Indonesian soldiers kill Papuan separatist

Members of the Indonesian navy’s marine patrol unit demonstrate their skills during a recent simulated anti-terror exercise in East Java. (AFP)
Updated 02 December 2019

Indonesian soldiers kill Papuan separatist

  • Exchange of fire followed attack on army helicopter in restive province

JAKARTA: Indonesian soldiers shot dead a separatist rebel in the restive province of Papua after an attack on an army helicopter that sparked an exchange of gunfire, the military said on Saturday.

Security has been heightened across the province, where a sporadic, low-level insurgency has simmered for decades.

Local military spokesman Dax Sianturi told Arab News that separatist rebels missed the helicopter, which had five people on board.

But the attack forced the helicopter, which was about to land at an airfield in the Mugi district in Nduga regency, to return to its base in Mimika regency, he said.

“The soldiers who were guarding the landing site were involved in a 15-minute exchange of gunfire,” he said, adding that there were no army casualties.

The military said the attackers are linked to the separatist Free Papua Organization, which has been behind a series of shootings targeting security forces in the region.

Last December, separatist gunmen in Nduga killed 19 construction workers who were building bridges as part of the Trans-Papua Highway, one of President Joko Widodo’s flagship infrastructure projects.

FASTFACTS

• Papua, the western part of the island of New Guinea, declared itself independent from Dutch colonial rule on Dec. 1, 1961.

• Indonesia officially took over the region in 1969 after a UN-backed ballot widely seen as a sham.

• Indonesia keeps a tight grip on resource-rich Papua, which is one of the country’s poorest regions.

Papua police chief Paulus Waterpauw said his office had deployed 3,000 personnel to intensify patrols, including in mountainous strongholds of separatist groups.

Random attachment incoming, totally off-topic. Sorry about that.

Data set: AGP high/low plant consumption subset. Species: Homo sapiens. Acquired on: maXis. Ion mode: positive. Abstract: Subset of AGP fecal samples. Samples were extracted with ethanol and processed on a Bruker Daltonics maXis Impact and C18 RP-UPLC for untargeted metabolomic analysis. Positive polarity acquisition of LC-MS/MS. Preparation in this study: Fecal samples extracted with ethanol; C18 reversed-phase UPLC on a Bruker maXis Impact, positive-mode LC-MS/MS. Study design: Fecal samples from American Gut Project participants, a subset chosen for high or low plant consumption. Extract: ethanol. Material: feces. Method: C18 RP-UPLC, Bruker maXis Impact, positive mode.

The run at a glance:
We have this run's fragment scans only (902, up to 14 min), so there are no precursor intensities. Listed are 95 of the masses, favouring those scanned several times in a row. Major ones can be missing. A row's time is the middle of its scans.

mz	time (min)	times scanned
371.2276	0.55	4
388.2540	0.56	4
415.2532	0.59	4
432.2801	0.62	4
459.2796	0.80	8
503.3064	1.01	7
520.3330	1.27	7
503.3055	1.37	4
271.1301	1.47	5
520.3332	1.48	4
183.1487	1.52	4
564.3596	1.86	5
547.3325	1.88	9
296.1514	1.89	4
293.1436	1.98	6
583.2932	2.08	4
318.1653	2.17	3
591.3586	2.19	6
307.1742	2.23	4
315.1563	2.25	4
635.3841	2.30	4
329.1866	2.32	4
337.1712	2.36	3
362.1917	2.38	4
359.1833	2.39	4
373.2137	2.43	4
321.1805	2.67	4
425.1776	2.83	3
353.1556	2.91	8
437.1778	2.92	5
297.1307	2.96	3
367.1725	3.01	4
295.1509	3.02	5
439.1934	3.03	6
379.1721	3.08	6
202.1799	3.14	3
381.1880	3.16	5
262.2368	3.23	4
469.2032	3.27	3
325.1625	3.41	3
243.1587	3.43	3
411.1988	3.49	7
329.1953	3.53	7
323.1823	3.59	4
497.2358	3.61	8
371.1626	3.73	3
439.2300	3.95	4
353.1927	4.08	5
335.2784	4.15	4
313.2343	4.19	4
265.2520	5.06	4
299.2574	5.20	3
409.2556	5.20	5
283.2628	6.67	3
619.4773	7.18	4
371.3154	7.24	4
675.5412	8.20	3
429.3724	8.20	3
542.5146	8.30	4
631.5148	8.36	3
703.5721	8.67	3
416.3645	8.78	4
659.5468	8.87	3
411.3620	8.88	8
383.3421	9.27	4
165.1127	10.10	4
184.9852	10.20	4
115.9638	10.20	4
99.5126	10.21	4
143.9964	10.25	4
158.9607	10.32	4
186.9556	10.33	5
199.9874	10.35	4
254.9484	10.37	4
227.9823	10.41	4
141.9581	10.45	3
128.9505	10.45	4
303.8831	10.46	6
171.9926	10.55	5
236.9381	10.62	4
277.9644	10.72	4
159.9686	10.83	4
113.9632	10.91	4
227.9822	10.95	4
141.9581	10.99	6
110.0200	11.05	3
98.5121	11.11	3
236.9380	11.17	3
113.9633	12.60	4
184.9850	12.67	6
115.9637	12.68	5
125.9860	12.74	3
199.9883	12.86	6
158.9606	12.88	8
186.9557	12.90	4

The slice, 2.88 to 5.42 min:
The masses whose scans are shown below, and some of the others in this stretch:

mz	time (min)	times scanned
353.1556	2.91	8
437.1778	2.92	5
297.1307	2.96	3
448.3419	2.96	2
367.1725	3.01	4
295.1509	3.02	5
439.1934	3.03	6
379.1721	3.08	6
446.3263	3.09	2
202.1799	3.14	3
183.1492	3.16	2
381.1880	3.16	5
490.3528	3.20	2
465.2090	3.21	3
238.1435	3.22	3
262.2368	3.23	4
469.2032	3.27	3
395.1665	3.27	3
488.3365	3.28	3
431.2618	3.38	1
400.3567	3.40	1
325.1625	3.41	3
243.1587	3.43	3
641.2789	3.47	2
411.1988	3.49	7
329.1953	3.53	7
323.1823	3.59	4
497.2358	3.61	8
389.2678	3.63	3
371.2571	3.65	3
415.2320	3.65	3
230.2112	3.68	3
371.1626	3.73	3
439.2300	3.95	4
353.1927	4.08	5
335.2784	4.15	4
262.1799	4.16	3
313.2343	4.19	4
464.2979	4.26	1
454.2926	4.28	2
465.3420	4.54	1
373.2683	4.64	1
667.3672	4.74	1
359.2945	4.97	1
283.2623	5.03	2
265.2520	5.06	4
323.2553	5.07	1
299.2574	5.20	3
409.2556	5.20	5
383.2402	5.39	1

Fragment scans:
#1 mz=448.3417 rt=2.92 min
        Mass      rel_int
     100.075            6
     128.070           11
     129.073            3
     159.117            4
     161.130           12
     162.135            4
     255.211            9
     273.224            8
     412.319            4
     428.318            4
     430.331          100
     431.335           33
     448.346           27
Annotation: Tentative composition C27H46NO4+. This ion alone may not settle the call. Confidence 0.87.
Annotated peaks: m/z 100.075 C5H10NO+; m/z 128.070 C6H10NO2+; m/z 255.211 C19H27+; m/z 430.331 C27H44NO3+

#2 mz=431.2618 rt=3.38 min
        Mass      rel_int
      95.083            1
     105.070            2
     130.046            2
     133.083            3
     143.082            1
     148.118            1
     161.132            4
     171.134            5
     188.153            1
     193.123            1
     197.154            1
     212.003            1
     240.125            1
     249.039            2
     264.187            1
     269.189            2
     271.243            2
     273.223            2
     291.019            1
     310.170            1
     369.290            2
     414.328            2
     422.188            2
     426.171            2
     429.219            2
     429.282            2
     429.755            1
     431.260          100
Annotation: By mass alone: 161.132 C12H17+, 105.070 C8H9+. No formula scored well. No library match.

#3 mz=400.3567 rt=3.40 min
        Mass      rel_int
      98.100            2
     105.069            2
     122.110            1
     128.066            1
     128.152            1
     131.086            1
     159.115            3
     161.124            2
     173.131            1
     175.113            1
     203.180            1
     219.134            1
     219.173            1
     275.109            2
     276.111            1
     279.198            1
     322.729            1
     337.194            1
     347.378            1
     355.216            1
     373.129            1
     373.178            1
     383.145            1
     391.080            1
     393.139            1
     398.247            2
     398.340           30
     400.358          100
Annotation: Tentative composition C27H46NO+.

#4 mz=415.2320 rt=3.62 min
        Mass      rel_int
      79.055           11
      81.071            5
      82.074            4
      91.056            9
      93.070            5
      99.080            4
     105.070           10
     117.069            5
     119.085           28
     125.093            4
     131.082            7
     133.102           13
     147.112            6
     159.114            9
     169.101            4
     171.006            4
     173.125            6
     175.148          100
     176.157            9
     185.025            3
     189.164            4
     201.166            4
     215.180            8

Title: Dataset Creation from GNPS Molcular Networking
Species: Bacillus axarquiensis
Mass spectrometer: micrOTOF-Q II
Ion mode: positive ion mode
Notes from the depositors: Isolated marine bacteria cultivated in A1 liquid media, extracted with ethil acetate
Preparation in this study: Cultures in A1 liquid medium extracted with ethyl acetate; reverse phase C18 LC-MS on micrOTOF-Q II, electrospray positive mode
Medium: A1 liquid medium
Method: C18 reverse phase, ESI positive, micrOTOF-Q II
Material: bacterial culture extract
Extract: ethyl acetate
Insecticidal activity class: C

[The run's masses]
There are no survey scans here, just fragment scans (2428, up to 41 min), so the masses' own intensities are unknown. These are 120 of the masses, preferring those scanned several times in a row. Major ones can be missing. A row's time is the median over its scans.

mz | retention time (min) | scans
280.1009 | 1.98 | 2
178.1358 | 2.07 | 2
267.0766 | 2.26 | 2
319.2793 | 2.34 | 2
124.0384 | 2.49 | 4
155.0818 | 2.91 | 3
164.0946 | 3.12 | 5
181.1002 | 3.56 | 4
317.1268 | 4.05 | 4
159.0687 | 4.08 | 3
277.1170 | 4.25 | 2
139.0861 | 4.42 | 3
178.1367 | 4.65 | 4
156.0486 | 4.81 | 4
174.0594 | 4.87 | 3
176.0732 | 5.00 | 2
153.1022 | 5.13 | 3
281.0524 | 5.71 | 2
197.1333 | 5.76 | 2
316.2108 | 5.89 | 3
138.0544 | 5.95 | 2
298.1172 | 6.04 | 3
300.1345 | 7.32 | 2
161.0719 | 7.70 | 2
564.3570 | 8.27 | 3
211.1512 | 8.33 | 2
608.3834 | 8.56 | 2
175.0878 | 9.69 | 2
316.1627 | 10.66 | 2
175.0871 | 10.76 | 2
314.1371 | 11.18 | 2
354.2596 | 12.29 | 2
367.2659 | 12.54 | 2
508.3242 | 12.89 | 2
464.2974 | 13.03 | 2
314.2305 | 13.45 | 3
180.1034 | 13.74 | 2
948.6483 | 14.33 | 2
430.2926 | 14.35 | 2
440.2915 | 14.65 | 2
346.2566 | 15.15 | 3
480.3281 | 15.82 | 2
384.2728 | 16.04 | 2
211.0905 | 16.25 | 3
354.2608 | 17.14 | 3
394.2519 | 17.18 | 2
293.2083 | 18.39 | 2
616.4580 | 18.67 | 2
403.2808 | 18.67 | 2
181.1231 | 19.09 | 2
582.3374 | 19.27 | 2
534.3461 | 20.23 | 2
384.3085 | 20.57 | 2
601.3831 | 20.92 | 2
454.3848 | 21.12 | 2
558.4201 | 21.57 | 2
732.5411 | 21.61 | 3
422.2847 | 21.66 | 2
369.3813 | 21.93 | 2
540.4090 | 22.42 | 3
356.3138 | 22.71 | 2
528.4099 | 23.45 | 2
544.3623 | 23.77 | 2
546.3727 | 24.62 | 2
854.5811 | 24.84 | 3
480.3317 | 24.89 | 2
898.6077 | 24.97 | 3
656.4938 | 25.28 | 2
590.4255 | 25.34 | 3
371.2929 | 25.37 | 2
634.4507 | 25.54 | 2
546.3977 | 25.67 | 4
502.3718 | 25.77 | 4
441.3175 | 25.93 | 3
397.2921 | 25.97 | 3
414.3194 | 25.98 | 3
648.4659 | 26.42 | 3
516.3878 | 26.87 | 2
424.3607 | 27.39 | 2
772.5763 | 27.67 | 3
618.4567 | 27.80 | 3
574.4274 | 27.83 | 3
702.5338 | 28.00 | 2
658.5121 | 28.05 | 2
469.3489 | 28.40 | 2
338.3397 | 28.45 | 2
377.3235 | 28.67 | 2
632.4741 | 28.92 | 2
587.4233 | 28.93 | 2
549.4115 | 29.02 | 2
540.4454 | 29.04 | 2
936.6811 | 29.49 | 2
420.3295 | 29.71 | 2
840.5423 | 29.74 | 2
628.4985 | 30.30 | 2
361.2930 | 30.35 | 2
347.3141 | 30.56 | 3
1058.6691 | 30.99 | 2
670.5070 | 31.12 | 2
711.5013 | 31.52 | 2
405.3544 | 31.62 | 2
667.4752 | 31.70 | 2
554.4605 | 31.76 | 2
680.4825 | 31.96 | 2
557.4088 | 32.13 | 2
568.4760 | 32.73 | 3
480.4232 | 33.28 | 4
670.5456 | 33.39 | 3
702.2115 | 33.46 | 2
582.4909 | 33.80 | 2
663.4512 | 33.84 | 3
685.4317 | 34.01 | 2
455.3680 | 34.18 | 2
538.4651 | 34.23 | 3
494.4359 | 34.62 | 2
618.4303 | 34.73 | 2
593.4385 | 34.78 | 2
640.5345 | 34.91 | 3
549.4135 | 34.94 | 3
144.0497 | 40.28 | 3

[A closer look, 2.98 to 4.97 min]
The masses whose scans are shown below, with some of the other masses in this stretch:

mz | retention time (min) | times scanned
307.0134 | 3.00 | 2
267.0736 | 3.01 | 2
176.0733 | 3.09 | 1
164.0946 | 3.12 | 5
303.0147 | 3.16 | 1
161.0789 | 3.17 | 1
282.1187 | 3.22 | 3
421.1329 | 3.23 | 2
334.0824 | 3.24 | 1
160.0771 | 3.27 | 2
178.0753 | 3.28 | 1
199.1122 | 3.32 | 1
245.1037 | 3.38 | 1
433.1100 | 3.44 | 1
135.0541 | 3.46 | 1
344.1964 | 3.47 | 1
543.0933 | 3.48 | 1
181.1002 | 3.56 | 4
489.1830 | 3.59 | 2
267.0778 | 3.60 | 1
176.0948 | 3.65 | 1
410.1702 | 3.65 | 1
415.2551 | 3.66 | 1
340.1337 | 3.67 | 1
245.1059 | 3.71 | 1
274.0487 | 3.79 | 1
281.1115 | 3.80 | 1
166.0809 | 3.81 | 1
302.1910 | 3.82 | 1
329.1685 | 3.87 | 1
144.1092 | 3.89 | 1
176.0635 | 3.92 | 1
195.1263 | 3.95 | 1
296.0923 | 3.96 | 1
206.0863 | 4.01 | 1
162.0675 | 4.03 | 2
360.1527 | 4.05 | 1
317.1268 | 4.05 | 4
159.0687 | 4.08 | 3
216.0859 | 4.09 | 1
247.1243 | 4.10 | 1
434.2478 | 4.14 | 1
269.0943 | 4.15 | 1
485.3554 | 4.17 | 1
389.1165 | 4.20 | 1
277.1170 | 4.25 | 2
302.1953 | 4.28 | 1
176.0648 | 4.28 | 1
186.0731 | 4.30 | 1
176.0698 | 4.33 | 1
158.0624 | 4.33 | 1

Pro-independence leader Markus Haluk told Arab News that his group, the United Liberation Movement for West Papua, had called for “recovery prayers” on Dec. 1, citing dozens of deaths from recent unrest in the region.

Mass protests and unrest between August and September led to the killing of more than 30 people and renewed calls for an independence referendum.

“We’ll be pressing ahead with fighting for our right to self-determination through a referendum for Papuan independence,” said Haluk.

Papua, the western part of the island of New Guinea, declared itself independent from Dutch colonial rule on Dec. 1, 1961.

But Indonesia officially took over the region in 1969 after a UN-backed ballot widely seen as a sham.

Jakarta keeps a tight grip on resource-rich Papua, which is one of the country’s poorest regions.


‘Political reconciliation’ with Pakistan top priority: Daudzai

Updated 43 min 12 sec ago

‘Political reconciliation’ with Pakistan top priority: Daudzai

  • Pakistan played positive role in US-Taliban peace talks, says diplomat

PESHAWAR: Afghanistan’s newly appointed special envoy for Pakistan has had put “mending political relations” between the two estranged nations as one of his top priorities.

Mohammed Umer Daudzai, on Tuesday said that his primary focus would be to ensure lasting peace in Afghanistan and maintain strong ties with Pakistan, especially after Islamabad’s key role in the Afghan peace process earlier this year.